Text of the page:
A Blend of Stop and Yield
Daily, I tangle with answering the unruly question: When is “enough is enough”? I have combed through copious books, coiffed hundreds of personal journal entries and ashamedly finessed my final image of an answer in the haut couture of Google. Regardless of how I’ve styled my search to this elusive question, I am relentlessly reminded that somewhere in the tease of answers, are beautiful roots of satisfaction, gratitude, contentment and acceptance.
June 15, 1979 is one of the most important dates in my life: God exposed the value of knowing when to heed the idiom “enough is enough”. Bruce Morrow a grade thirteen running back on the high school football team asked me, an unknown grade eleven girl, to be his senior prom date.
My mother was thrilled: His father was an accountant and they lived in the village. We were dairy farmers and one of her greatest fears was that I would marry an agriculturalist, trapped in a life ruled by animals and the land. Her mission began.
In preparation for this significant event, I was put on a diet, fitted with a most exquisite dress, presented with a padded bra and lastly, well heeled. Lastly! Why couldn’t I leave well enough alone! I had to put my two cents worth of effort into the endeavor and enrich my brown curls. I was sure I could secure my mother’s happiness through providing a crowning feature of luxurious chestnut locks to braid Bruce and me together for life.
With the excitement of school girls, my mother and I set out to enhance the depth and boost the sheen of my shoulder length brown hair. The night before the prom, the final act of securing my future was put in motion.
My promised image of shining white teeth, a vibrant smile and bouncing waves of voluptuous cylindrical filaments characteristically growing from the epidermis of a mammal was only twenty minutes away. My sixteen year old mind calculated what forty minutes could do!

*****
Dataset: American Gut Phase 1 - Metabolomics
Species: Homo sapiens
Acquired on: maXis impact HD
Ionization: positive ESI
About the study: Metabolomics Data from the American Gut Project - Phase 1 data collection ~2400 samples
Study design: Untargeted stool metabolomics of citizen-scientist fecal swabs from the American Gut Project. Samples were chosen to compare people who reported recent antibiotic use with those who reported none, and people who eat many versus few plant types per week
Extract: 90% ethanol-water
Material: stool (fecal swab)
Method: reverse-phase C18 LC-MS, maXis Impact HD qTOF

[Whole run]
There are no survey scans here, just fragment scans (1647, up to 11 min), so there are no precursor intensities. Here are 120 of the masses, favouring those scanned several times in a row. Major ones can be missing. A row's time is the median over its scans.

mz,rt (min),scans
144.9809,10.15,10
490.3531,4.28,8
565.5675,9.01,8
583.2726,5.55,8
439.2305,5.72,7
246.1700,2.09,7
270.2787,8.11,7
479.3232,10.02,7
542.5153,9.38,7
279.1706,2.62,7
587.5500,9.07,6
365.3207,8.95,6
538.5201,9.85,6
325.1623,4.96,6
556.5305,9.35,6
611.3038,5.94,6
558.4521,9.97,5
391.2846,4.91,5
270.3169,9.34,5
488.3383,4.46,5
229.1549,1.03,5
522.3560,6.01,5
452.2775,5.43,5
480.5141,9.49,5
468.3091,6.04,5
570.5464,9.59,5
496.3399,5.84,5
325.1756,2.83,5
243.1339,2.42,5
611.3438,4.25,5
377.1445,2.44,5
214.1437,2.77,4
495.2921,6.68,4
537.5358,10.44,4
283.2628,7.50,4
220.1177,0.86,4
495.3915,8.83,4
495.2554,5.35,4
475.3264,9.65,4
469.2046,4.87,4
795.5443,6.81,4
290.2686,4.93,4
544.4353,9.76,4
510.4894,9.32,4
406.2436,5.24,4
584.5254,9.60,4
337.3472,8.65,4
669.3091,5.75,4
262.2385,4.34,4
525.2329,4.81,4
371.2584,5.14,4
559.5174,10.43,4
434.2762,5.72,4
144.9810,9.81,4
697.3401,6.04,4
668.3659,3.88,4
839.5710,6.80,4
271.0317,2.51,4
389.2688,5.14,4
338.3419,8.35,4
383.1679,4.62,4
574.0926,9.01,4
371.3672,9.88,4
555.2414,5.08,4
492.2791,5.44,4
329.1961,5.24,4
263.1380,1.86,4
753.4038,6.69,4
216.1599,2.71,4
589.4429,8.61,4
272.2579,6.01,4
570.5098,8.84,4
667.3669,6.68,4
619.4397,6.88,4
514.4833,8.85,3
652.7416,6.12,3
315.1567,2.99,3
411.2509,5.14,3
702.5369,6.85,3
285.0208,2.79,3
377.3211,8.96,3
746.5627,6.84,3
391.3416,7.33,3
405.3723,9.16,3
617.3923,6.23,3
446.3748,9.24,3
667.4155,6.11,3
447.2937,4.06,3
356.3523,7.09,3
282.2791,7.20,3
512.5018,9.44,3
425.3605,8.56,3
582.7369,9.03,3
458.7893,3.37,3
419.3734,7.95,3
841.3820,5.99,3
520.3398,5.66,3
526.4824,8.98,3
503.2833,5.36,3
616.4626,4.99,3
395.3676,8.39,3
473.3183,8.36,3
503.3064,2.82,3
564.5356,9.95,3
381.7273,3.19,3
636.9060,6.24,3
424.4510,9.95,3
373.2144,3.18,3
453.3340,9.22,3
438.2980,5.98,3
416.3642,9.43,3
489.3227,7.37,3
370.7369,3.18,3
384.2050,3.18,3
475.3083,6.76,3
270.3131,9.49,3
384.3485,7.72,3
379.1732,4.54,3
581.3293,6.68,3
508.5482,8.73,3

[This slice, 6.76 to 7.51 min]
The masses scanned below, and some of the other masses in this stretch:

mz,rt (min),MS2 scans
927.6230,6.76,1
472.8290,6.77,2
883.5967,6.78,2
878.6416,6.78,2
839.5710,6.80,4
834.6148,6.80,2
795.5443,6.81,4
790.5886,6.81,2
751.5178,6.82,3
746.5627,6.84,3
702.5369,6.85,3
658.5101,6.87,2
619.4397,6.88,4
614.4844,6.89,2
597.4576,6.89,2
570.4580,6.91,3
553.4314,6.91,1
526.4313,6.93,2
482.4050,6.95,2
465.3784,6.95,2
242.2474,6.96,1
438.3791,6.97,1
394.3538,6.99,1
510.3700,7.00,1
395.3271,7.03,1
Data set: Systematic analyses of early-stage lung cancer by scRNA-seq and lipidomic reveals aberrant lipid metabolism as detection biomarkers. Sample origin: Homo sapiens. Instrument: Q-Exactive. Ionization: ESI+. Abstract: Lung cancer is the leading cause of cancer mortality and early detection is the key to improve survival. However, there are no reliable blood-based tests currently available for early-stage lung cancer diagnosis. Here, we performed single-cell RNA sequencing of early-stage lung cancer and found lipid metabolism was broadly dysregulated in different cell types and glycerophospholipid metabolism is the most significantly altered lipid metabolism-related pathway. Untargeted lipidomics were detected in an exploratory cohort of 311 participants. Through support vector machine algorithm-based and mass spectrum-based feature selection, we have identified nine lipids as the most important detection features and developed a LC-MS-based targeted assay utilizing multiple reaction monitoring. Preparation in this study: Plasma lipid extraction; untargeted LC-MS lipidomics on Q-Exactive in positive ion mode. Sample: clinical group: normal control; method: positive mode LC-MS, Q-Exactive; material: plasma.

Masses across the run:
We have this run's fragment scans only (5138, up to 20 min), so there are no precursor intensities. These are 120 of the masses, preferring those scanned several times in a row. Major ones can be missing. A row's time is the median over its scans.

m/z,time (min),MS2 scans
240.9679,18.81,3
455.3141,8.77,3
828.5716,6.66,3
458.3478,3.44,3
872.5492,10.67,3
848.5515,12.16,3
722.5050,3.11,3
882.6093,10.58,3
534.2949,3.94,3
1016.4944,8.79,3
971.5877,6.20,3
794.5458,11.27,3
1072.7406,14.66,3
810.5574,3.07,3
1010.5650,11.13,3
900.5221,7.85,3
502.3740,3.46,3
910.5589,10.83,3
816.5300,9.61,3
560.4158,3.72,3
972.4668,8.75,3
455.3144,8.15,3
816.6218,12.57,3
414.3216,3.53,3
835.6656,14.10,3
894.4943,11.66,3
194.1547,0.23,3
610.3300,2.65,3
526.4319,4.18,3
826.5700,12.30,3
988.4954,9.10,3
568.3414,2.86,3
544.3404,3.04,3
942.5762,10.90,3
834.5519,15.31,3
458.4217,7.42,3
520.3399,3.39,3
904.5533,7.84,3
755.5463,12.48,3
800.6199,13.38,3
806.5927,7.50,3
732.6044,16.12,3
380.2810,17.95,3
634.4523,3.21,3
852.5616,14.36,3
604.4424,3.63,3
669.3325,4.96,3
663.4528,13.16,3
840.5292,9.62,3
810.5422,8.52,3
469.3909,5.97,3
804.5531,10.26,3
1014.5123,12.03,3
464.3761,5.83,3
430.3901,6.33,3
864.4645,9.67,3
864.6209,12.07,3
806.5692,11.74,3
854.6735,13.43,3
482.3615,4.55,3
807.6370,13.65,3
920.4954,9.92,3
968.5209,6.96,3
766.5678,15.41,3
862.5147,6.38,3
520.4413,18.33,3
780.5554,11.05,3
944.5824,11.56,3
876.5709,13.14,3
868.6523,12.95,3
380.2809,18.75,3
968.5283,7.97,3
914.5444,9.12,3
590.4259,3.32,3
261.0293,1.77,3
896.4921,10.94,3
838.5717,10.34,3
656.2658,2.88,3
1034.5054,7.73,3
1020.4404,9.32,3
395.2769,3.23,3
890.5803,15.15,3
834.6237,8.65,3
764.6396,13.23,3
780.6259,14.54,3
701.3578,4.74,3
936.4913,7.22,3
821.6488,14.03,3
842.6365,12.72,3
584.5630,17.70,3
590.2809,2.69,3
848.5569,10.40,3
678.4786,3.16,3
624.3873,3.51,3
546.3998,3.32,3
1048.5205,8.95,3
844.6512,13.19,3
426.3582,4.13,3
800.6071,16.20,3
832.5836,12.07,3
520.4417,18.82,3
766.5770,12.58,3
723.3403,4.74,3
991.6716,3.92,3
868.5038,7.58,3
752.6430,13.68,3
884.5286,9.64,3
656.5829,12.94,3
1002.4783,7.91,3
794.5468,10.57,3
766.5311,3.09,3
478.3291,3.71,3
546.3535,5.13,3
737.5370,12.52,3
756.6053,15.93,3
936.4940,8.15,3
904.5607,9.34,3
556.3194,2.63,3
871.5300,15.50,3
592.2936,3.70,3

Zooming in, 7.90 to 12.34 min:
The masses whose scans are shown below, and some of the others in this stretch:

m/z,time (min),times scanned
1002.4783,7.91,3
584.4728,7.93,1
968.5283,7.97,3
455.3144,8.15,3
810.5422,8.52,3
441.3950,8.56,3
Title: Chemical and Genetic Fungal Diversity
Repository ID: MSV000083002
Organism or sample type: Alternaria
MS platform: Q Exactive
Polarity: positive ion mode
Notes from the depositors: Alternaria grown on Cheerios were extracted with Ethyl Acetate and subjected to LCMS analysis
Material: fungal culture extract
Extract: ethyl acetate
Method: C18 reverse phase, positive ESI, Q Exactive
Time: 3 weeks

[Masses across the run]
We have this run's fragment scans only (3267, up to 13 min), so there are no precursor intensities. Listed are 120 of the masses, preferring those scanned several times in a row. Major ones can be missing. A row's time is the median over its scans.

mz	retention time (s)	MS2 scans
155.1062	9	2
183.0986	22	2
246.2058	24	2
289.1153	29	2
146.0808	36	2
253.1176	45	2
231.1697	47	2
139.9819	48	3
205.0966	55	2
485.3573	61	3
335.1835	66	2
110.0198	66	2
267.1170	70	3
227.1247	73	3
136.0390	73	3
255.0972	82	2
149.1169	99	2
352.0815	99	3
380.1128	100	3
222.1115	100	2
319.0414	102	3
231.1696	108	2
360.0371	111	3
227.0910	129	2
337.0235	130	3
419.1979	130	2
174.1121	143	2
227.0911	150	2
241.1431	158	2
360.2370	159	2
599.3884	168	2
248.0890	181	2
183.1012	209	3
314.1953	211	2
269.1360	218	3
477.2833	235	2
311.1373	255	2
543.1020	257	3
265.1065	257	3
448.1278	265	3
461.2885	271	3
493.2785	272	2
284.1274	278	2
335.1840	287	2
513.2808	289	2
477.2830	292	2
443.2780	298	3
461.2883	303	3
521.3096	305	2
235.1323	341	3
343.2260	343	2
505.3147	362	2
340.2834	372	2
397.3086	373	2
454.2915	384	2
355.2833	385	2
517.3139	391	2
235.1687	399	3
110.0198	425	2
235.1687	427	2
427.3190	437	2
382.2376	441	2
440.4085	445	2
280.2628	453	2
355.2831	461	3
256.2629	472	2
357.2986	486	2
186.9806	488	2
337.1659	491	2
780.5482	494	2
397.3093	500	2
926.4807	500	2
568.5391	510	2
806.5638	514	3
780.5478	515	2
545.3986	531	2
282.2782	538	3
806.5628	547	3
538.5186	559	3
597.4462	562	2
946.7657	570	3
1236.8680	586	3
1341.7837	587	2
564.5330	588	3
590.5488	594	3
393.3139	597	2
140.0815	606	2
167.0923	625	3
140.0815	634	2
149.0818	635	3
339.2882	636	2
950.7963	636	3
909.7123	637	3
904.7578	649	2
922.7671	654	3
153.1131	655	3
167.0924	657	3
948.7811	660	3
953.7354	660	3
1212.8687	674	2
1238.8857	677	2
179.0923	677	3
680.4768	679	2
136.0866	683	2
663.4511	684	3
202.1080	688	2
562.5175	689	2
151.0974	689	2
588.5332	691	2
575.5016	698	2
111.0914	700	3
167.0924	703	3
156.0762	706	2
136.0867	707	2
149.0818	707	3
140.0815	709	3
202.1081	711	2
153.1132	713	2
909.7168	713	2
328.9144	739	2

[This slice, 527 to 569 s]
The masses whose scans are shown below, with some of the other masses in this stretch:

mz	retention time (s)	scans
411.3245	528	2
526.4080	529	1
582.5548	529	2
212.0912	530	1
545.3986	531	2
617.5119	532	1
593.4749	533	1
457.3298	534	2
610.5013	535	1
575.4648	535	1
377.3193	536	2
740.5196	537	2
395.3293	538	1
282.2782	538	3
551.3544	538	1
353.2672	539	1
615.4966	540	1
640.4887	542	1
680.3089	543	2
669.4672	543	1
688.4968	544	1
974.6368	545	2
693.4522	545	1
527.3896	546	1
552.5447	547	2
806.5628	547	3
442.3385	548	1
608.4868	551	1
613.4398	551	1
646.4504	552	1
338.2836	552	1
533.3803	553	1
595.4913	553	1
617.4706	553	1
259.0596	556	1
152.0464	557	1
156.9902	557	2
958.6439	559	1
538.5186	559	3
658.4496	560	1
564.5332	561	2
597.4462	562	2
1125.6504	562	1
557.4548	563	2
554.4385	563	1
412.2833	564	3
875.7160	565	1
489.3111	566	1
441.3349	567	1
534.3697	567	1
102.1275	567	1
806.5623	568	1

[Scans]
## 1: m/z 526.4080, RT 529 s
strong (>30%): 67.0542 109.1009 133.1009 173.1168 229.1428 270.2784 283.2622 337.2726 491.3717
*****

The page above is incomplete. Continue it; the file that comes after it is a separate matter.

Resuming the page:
In the wee hours of the prom morning, my mother was crestfallenly rinsing my flat coal black hair for the fourth time in pure bleach (the caustic liquid one added only a cap-full to their laundry). It didn’t work; I still looked like Morticia Adams. After a few fitful hours of sleep, I found myself skipping school for the first and only time in my life, ironically with the desperate permission of my mother. I was devastated and ashamed. I ruined all her work towards a better life for me.
My stylist wouldn’t touch my hair but the franchised salon up the street agreed to redeem me only if I signed a waiver releasing them of all liability. Time was precious, my future hung in the balance. We commenced.
The peroxide successfully stripped the coal colored coating and left my shock with a base of bright orange. I now describe this chroma as a blend of stop-light red and yield- sign yellow; stop and yield being operative life lesson signage. It was then pigmented with a chestnut brown hue. My follicles definitely lacked bounce and sheen. During this process, many ladies had come and gone to get their weekly do’s, each one commenting on my plight.
That night, when Bruce picked me up, he appeared dazzled much to my mother’s delight. When he touched my hair and observed I had changed something about it, I prayed that it would not break off or fall out in his hand.
The Morrows wanted a picture of their only son and his date commemorating this once in a life time event. When they opened the door to greet us, I froze in panic. I recognized her. She was the one with the hardiest laugh at the salon during my disaster. My second prayer granted that night was for salon anonymity.
Bruce left that autumn to University, I returned to high school and my mom was broken hearted. Amazingly, I have carried forward a deep gratitude for my hair and never tried to improve on what God has created. More importantly, God continues in His mercy and grace to renew that below my hair; my mind. Slowly my striving for enough-ness pales and is loosing it’s addicting shine. Dull complaining is being tinted with the sheen of satisfaction, shades of gratitude color my natural hues of self-pity, contentment now washes my anxious streaks and my new image is acceptance. There is definitely less tangles in my mind and I’m liking this do.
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